By Molly Hayden, U.S. Army Garrison-Hawaii Public AffairsJanuary 29, 2009
HONOLULU - Ishmael Stagner reminisced about his childhood during the Tragedy Assistance Program for Survivors (TAPS) seminar at the Hilton Hawaiian Village here, Jan. 24.
Growing up in Pearl City during World War II opened his young eyes to the tragedies of war.
"As kids, we would watch the chaplain's black car drive through our neighborhood, bringing news of Soldiers killed," said Stagner. "I remember the feeling I got when I saw them coming near."
More than 60 years later, that same feeling rose through Stagner's body when he heard a knock on the door.
It was 5:30 a.m. when two Honolulu police officers greeted Stagner and his wife Carmen, bringing news of their son Brandon's death.
Brandon, a 32-year-old staff sergeant in the Air Force, was stationed in Alaska when he took his own life in November 2007, prior to his fourth deployment to Iraq.
Brandon suffered from post traumatic stress disorder, according to his parents. The couple attended the TAPS seminar to share their story and convene with other survivors.
"There are sisters, children, parents, spouses ... all people in various stages of grief here today," said Stagner. "You have that ohana of suffering, but you also have that ohana of support and help."
Wearing buttons with photos of fallen loved ones, more than 50 bereaved military family members gathered for the first-ever Hawaii seminar for TAPS to share stories and attend various classes.
The three-day program included training workshops for those working with surviving military families, survivor seminars for adults and battle buddies, as well as the "Good Grief Camp" for children.
Parents, spouses, siblings and battle buddies shared stories of grief with other survivors and spoke with counselors. Children and teenagers also spoke with counselors and wrote letters to their deceased parents. The letters were later tied to balloons and released into the sky.
TAPS is a national organization that provides ongoing emotional support and healing to all who are grieving the loss of a loved one who died in military service to America. Since 1994, TAPS has provided comfort and care, 24 hours a day, 7 days a week.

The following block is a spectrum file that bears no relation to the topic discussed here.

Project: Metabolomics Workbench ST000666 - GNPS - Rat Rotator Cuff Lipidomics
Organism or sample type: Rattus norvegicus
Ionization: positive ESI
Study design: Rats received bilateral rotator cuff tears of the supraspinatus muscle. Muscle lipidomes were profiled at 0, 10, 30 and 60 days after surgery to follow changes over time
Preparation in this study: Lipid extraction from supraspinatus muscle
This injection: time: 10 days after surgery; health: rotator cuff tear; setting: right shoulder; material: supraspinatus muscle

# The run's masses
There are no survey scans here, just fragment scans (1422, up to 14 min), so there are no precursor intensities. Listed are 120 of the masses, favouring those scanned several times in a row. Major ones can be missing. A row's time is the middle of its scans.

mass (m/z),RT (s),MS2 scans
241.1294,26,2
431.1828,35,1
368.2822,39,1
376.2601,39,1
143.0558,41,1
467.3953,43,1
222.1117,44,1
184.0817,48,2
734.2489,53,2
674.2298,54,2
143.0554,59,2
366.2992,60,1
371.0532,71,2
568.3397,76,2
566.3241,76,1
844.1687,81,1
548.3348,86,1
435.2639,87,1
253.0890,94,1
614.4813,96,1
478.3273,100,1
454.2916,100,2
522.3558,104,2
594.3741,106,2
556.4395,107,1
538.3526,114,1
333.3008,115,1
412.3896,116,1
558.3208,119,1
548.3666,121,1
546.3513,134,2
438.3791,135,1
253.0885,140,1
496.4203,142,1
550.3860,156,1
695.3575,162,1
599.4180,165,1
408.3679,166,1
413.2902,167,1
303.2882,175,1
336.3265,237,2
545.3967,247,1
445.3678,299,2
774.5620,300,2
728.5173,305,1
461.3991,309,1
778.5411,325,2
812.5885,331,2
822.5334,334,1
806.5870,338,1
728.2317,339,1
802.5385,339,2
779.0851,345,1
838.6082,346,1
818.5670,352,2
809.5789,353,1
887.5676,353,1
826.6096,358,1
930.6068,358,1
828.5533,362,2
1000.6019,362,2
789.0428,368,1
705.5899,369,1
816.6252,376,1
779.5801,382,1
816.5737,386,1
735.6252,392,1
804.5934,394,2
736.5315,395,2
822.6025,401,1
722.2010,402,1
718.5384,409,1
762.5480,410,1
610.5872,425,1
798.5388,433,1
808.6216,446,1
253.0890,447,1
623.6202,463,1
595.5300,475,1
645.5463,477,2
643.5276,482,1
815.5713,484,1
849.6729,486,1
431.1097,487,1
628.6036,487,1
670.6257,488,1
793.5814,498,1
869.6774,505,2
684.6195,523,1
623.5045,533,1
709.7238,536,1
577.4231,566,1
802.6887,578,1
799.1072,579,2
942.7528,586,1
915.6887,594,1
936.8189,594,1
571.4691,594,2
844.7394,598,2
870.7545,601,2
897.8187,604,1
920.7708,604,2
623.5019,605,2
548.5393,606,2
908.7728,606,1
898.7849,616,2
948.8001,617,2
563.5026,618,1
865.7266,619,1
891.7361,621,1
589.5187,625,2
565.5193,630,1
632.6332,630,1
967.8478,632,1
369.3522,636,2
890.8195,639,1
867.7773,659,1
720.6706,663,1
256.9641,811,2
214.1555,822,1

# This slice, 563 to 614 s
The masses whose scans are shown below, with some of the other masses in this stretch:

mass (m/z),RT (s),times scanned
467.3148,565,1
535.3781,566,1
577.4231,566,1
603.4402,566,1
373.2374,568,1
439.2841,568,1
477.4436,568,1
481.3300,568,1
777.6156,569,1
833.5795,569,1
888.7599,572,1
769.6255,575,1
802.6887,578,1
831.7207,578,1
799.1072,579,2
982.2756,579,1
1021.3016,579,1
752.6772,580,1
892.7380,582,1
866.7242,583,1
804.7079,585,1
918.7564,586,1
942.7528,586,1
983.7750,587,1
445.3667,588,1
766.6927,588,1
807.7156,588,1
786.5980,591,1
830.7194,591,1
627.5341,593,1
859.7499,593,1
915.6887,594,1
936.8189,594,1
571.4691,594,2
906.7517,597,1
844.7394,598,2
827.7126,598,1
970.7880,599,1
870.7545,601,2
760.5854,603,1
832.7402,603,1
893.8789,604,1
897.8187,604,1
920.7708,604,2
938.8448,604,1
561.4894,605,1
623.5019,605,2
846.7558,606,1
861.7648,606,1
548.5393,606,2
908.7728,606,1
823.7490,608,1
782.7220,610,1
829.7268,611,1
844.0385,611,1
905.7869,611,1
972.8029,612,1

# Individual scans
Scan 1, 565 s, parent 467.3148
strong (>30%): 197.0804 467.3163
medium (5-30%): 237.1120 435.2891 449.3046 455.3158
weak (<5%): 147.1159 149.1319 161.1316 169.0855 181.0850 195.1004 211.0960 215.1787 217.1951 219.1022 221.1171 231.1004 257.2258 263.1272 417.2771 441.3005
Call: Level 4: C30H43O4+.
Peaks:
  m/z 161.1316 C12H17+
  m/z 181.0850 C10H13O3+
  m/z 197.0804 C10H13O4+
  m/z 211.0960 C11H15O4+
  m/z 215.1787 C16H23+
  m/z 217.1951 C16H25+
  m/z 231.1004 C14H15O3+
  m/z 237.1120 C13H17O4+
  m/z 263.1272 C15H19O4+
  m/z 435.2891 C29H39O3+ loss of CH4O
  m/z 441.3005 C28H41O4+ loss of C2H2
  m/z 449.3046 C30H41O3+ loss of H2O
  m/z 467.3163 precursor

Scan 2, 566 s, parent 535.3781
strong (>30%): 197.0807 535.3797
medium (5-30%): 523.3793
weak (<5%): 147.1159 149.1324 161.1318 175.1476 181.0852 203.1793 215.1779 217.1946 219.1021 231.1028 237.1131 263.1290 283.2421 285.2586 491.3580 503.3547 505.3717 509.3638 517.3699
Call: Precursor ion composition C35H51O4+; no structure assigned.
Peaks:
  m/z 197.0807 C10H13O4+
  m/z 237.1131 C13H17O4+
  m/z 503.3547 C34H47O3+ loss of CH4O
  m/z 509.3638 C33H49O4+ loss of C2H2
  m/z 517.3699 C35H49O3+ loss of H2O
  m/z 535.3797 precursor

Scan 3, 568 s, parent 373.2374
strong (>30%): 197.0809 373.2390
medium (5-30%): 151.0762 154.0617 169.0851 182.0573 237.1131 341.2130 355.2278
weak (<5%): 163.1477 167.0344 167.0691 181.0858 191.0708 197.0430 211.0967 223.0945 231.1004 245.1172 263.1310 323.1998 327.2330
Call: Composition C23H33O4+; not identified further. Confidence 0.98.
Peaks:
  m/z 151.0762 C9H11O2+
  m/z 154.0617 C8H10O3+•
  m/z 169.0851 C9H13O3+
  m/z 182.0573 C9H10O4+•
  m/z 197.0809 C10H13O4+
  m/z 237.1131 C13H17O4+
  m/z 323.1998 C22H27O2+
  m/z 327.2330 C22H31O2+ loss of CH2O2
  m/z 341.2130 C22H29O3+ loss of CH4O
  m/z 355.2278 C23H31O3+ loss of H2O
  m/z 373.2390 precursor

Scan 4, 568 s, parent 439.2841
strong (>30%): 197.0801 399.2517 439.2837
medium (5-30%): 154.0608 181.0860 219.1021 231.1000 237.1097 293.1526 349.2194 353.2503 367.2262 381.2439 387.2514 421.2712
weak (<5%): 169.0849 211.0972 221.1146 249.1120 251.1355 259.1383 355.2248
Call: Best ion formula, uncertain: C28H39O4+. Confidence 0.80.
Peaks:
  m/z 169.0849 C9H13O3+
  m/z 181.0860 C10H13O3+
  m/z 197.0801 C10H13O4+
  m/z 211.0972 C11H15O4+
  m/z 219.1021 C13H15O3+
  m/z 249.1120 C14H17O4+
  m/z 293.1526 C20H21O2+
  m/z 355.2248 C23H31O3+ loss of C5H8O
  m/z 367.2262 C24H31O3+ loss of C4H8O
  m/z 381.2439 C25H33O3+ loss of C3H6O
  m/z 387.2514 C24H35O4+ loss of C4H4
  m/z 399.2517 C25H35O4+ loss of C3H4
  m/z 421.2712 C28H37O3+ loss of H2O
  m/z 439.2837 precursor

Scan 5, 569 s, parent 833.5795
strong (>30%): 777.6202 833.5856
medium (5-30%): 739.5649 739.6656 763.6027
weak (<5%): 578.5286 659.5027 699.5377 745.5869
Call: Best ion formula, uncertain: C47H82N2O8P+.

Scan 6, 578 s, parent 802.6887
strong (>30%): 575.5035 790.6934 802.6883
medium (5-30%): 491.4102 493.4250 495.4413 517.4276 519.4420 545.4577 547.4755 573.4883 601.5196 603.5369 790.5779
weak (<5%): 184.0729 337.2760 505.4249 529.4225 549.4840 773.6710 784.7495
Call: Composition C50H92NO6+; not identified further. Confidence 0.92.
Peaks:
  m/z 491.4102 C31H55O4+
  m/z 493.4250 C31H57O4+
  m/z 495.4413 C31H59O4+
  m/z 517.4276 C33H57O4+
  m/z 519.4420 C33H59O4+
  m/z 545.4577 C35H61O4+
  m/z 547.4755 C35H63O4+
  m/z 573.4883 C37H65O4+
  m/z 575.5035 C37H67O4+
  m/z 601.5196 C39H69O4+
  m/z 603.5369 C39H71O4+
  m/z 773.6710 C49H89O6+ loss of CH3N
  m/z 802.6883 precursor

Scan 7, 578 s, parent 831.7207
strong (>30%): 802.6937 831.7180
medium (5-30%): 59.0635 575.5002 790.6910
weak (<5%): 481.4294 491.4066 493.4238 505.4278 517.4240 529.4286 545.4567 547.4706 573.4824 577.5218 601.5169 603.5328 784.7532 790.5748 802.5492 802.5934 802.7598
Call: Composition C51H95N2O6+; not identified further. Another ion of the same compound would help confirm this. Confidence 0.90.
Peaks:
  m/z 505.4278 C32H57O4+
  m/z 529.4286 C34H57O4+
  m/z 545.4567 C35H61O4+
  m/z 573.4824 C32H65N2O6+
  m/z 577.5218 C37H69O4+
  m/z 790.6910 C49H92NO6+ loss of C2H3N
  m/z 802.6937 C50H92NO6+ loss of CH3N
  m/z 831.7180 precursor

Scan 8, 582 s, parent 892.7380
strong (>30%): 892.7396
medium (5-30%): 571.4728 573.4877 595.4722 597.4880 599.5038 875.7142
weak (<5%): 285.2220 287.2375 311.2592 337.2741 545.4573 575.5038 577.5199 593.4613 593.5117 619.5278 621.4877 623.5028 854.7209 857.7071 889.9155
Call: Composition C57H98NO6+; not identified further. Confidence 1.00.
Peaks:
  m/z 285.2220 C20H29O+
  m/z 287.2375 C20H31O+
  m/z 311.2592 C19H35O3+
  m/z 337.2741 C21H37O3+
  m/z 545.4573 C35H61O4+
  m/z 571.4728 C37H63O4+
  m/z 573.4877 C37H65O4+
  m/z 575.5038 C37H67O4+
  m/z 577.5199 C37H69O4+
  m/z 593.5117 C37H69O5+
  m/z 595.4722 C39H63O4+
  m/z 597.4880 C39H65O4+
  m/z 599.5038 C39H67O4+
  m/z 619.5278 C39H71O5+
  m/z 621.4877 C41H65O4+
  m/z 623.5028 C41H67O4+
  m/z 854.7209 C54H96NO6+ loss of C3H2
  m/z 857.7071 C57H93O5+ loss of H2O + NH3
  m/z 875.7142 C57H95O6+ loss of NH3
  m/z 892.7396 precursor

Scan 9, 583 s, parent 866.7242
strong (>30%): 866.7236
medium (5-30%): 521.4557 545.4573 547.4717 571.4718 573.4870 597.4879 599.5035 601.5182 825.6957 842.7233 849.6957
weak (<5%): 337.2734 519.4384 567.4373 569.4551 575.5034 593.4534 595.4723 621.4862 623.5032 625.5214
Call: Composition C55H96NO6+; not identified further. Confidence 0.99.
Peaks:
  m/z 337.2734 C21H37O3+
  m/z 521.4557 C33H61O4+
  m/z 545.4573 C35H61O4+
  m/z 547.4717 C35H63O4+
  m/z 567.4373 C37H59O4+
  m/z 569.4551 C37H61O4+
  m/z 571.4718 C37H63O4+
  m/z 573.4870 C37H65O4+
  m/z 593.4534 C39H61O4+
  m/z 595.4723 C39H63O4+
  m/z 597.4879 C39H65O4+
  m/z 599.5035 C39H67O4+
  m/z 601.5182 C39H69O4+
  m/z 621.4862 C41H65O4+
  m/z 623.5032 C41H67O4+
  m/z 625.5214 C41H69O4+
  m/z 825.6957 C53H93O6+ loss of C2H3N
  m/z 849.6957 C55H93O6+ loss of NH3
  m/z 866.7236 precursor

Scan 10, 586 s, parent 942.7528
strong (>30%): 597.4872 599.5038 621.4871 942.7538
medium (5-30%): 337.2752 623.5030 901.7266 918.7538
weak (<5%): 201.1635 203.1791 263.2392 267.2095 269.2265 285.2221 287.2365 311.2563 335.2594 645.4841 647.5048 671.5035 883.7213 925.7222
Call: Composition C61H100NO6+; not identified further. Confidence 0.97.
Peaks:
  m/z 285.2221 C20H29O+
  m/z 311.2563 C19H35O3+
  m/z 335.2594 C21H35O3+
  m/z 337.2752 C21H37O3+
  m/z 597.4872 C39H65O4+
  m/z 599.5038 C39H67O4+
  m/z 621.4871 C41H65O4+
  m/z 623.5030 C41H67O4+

The program has assisted more than 25,000 surviving family members, casualty officers and caregivers. All services provided by TAPS are free of charge to surviving families.
Maj. Bonnie Carroll, Air Force Reserves, started the program after her husband, Brig. Gen. Tom Carroll, died in an Army C-12 plane crash in 1992.
"There were so many support groups out there, but none specifically for the military," said Carroll. "It is the military member that raises their right hand to pledge to protect and defend the Constitution of the United States, but it is the family that also serves to meet that mission.
"TAPS is their long term to support those families well after the military member is gone," she added.
Outreach Director Elizabeth Olsen, Army Community Service, volunteered to be the local point of contact for TAPS and hopes to make the survival seminars a regular event in Hawaii.
Olsen lost her son, Spc. Toby Olsen, Jan. 20, 2007, after an explosion hit his vehicle in Iraq. She discovered TAPS when attending the national remembrance ceremony for fallen troops in Washington, D.C.
"When you have so many people in the room that share a similar story, it can be emotionally overwhelming," said Olsen. "But, at times, you don't have to say a word, and they truly understand what you are going through.
"We are all fighting the same battle," she added.
Chad Weikel, battle buddy program manager for TAPS, lost his brother, Capt. Ian Weikel, almost three years ago.
Weikel said TAPS offers Soldiers and other military personnel a chance to connect with other servicemembers who have lost a buddy and provides an outlet to express feelings outside of the military.
"A lot of times, guys don't openly grieve," said Weikel. "After the funeral, I was surrounded by family and friends for a few weeks, then it stopped. Everyone went back to their everyday lives, but TAPS kept calling.
"They literally saved my life," said Weikel.
The journey through grief is different for each individual, but the compassion and understanding through TAPS and the peer network it provides creates a comfort and strength that cannot be measured.
"This is a process that isn't overcome overnight, but TAPS is here to bring us together and start the healing process," said Stagner, adding his son sacrificed greatly for his country and remains a hero in the eyes of his parents.
"But maybe the heroes are also the ones who live and have to go on," said Stagner.